The trailer for this DVD says, "Discover the untold story of the man behind the legend as Robin, a heroic warrior, turns outlaw when he assembles a band of skilled marauders to confront injustice and lead an uprising against a weak and corrupt English king. When the rebellious hero falls for the spirited Lady Marion he must first save her village and then confront a growing storm of threats from near and afar if he is to win her heart. As Robin and his men answer a call to ever-greater adventure, these unlikely heroes set off to battle for their country and return England to glory...and ride into legend."
I liked Russel Crowe as Robin, I have to admit it was probably looking at this body that made him quite good but still I think he did the famous role justice. The storyline between him and Lady MArion was really good. Although Maid Marion generally features in all Robin Hood stories she doesn't always have a big part but she played quite a big part in this movie which I liked, there was quite a lot of love story in this movie which is something, as a girl I really like. Saying that though I didn't really like CAte Blanchett in this role. I think she looked too old and I picture Marion as a younger, prettier girl somehow and can't really see how Robin would fall for her but that's just my opinion.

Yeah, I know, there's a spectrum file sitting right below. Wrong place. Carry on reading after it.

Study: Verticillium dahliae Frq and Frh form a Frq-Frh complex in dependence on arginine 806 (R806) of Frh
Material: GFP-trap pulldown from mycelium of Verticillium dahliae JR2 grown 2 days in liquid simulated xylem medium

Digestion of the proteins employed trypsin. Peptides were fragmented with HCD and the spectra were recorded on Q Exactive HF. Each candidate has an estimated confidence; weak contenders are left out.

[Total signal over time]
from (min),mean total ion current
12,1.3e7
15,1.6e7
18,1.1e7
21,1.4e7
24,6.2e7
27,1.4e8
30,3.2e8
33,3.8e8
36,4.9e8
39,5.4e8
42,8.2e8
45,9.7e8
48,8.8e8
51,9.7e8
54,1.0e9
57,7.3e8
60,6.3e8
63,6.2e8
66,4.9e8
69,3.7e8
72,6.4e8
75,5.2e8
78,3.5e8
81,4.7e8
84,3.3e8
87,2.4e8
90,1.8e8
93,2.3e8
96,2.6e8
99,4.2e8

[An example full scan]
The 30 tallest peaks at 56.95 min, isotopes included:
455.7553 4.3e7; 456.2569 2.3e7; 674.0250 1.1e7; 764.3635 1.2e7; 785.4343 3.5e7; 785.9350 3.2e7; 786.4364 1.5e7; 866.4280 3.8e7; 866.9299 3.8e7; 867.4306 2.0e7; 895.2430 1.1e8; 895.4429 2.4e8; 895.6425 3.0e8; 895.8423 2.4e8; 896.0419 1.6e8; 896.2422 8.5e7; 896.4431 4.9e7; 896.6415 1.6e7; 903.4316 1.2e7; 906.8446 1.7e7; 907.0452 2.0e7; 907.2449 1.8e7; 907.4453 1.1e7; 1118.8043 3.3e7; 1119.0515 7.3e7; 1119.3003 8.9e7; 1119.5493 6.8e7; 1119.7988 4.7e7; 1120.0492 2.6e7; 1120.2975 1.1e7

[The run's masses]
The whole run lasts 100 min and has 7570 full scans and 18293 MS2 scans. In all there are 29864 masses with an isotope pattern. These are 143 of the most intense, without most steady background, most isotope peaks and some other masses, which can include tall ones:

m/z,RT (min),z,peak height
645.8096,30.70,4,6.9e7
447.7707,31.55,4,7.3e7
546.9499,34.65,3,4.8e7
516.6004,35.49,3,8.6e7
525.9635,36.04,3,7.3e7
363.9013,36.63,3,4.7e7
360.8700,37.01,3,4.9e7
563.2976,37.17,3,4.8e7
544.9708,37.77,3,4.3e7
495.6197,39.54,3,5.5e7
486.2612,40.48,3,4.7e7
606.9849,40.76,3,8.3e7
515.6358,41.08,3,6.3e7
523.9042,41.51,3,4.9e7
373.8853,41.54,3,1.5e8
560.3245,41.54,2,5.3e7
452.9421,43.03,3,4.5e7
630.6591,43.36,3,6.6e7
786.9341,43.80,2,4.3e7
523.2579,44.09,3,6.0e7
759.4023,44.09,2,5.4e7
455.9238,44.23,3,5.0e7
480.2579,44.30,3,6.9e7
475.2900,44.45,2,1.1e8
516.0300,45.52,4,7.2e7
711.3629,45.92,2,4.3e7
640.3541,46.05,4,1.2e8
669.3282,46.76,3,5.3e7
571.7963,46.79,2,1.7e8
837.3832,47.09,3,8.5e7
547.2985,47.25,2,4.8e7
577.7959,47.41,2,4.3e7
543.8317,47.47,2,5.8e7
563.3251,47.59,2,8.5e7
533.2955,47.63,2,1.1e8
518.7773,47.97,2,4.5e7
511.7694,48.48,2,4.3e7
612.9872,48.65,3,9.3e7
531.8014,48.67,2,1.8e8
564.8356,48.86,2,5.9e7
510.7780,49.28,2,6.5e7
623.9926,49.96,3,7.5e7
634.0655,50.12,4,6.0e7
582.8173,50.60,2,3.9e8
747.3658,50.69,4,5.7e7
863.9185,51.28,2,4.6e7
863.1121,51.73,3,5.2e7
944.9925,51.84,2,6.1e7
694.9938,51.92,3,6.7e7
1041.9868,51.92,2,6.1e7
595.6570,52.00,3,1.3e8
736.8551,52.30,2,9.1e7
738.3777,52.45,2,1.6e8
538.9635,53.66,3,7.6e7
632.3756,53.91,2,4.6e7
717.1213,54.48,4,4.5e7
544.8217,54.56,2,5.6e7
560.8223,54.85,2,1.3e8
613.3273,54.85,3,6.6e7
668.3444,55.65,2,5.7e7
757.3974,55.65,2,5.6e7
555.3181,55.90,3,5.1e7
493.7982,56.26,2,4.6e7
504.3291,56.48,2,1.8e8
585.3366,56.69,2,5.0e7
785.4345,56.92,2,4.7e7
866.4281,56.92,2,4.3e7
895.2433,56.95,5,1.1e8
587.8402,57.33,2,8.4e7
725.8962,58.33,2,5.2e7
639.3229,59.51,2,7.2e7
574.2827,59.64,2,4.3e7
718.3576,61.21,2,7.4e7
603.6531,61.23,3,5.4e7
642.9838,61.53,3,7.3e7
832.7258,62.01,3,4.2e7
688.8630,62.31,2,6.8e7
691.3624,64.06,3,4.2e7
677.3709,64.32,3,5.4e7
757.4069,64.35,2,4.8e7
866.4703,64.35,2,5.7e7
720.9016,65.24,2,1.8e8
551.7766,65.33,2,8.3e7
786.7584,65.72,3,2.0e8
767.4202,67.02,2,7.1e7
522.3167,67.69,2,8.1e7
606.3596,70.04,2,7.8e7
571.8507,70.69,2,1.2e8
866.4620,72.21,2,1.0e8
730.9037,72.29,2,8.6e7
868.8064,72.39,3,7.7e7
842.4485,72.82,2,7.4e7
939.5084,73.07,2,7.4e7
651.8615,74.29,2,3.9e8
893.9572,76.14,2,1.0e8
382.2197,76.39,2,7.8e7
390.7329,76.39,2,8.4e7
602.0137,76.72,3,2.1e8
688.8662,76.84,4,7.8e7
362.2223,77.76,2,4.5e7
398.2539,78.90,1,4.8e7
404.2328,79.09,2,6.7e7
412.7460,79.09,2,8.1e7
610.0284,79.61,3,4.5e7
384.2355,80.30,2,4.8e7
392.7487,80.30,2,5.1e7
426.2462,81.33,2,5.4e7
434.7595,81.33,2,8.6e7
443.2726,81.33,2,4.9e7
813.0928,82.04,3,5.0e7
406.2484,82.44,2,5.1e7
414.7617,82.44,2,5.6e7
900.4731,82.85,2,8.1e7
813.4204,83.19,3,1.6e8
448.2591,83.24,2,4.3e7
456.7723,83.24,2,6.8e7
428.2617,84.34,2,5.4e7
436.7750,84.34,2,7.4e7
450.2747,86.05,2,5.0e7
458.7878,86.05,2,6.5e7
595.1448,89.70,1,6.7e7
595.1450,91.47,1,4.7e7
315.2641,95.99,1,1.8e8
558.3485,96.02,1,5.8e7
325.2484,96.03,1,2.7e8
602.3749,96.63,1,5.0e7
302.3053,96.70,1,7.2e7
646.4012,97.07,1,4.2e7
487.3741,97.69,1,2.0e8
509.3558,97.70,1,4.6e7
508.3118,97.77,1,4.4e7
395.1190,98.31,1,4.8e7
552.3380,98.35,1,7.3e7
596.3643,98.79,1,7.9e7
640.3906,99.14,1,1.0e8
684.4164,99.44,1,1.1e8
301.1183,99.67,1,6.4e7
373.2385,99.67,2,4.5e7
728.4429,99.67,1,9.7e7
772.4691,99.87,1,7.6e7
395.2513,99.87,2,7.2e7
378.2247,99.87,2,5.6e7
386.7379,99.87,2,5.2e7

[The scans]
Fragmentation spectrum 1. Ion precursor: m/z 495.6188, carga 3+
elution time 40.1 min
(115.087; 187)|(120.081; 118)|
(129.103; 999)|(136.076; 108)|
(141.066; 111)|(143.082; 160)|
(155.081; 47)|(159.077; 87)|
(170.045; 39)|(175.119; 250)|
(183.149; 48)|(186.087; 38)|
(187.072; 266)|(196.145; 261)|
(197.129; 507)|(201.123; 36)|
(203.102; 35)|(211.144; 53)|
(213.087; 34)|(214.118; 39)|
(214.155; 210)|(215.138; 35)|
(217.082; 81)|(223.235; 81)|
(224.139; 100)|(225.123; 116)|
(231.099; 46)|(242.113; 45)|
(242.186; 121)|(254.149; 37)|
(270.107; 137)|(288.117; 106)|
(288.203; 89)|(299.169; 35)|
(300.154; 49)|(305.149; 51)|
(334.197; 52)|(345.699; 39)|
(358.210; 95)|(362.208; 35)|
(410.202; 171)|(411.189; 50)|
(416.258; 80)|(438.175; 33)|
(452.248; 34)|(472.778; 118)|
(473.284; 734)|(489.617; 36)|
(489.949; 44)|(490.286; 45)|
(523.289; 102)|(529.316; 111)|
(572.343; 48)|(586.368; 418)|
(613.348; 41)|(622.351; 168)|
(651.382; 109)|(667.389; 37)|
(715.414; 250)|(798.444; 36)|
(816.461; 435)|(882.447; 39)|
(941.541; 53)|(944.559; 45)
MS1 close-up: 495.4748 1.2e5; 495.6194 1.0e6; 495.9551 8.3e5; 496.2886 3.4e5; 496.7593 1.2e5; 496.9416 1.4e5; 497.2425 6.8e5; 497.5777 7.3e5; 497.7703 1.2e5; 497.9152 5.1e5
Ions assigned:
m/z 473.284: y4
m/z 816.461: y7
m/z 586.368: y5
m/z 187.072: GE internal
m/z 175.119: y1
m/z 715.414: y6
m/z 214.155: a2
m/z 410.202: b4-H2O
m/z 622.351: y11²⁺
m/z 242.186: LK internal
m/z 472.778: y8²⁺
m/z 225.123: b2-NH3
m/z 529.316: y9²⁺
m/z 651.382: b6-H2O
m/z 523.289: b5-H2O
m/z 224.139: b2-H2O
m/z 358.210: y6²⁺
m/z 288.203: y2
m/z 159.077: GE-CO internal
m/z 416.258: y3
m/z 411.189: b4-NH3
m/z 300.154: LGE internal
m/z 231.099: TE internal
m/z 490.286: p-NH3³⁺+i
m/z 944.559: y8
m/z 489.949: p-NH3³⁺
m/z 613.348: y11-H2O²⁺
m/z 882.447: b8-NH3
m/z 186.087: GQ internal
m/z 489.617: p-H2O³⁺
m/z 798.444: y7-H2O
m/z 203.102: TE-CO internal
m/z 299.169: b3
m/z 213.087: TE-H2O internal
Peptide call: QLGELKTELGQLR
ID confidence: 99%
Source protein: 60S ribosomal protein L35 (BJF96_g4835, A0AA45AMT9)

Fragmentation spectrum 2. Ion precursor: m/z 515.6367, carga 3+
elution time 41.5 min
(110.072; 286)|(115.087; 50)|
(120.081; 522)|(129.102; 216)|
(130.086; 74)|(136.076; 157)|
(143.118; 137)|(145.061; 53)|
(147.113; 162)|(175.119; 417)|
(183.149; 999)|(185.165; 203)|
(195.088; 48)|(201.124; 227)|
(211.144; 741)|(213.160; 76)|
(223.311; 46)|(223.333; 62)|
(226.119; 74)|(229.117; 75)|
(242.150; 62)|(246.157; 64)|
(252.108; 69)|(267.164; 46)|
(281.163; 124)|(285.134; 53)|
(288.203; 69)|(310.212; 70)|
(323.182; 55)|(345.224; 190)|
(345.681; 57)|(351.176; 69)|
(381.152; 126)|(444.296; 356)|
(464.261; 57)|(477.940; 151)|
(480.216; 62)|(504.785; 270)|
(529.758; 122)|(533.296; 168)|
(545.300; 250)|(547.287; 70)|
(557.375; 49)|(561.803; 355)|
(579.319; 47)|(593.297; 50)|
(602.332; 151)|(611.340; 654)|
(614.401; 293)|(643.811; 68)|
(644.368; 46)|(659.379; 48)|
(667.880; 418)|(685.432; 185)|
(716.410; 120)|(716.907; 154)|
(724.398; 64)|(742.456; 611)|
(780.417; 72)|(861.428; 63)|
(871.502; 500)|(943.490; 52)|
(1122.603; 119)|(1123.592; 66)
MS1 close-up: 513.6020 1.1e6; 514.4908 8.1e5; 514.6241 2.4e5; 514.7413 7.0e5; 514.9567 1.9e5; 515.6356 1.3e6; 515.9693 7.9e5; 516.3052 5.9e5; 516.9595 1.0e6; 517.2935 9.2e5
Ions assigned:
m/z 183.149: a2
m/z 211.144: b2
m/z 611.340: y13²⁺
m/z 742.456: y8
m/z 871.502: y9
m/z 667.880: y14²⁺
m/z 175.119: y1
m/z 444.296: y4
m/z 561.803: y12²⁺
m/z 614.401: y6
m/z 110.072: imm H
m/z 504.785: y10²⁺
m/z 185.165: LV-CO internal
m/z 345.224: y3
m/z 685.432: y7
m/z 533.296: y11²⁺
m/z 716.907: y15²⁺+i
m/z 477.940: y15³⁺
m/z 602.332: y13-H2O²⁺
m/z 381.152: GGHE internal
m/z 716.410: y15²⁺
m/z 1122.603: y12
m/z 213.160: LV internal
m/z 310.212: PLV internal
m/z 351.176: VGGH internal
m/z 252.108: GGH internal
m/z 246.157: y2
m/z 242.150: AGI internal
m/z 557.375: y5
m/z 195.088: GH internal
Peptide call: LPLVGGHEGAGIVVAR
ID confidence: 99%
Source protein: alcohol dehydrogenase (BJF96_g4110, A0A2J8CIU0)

This film was released in 2010 and according to an article I read, as of August 5, 2010, the film has grossed $105,257,055 in the United States and Canada (33.9%) and grossed $205,366,063 in other countries (66.1%), totaling $310,623,118 worldwide.
The DVD was just recently released and can be bought with a Director's Cut which includes 16 extra minutes not seen in cinemas and 10 bonus deleted scenes. The film is rated 12 as it contains moderate violence and sex references.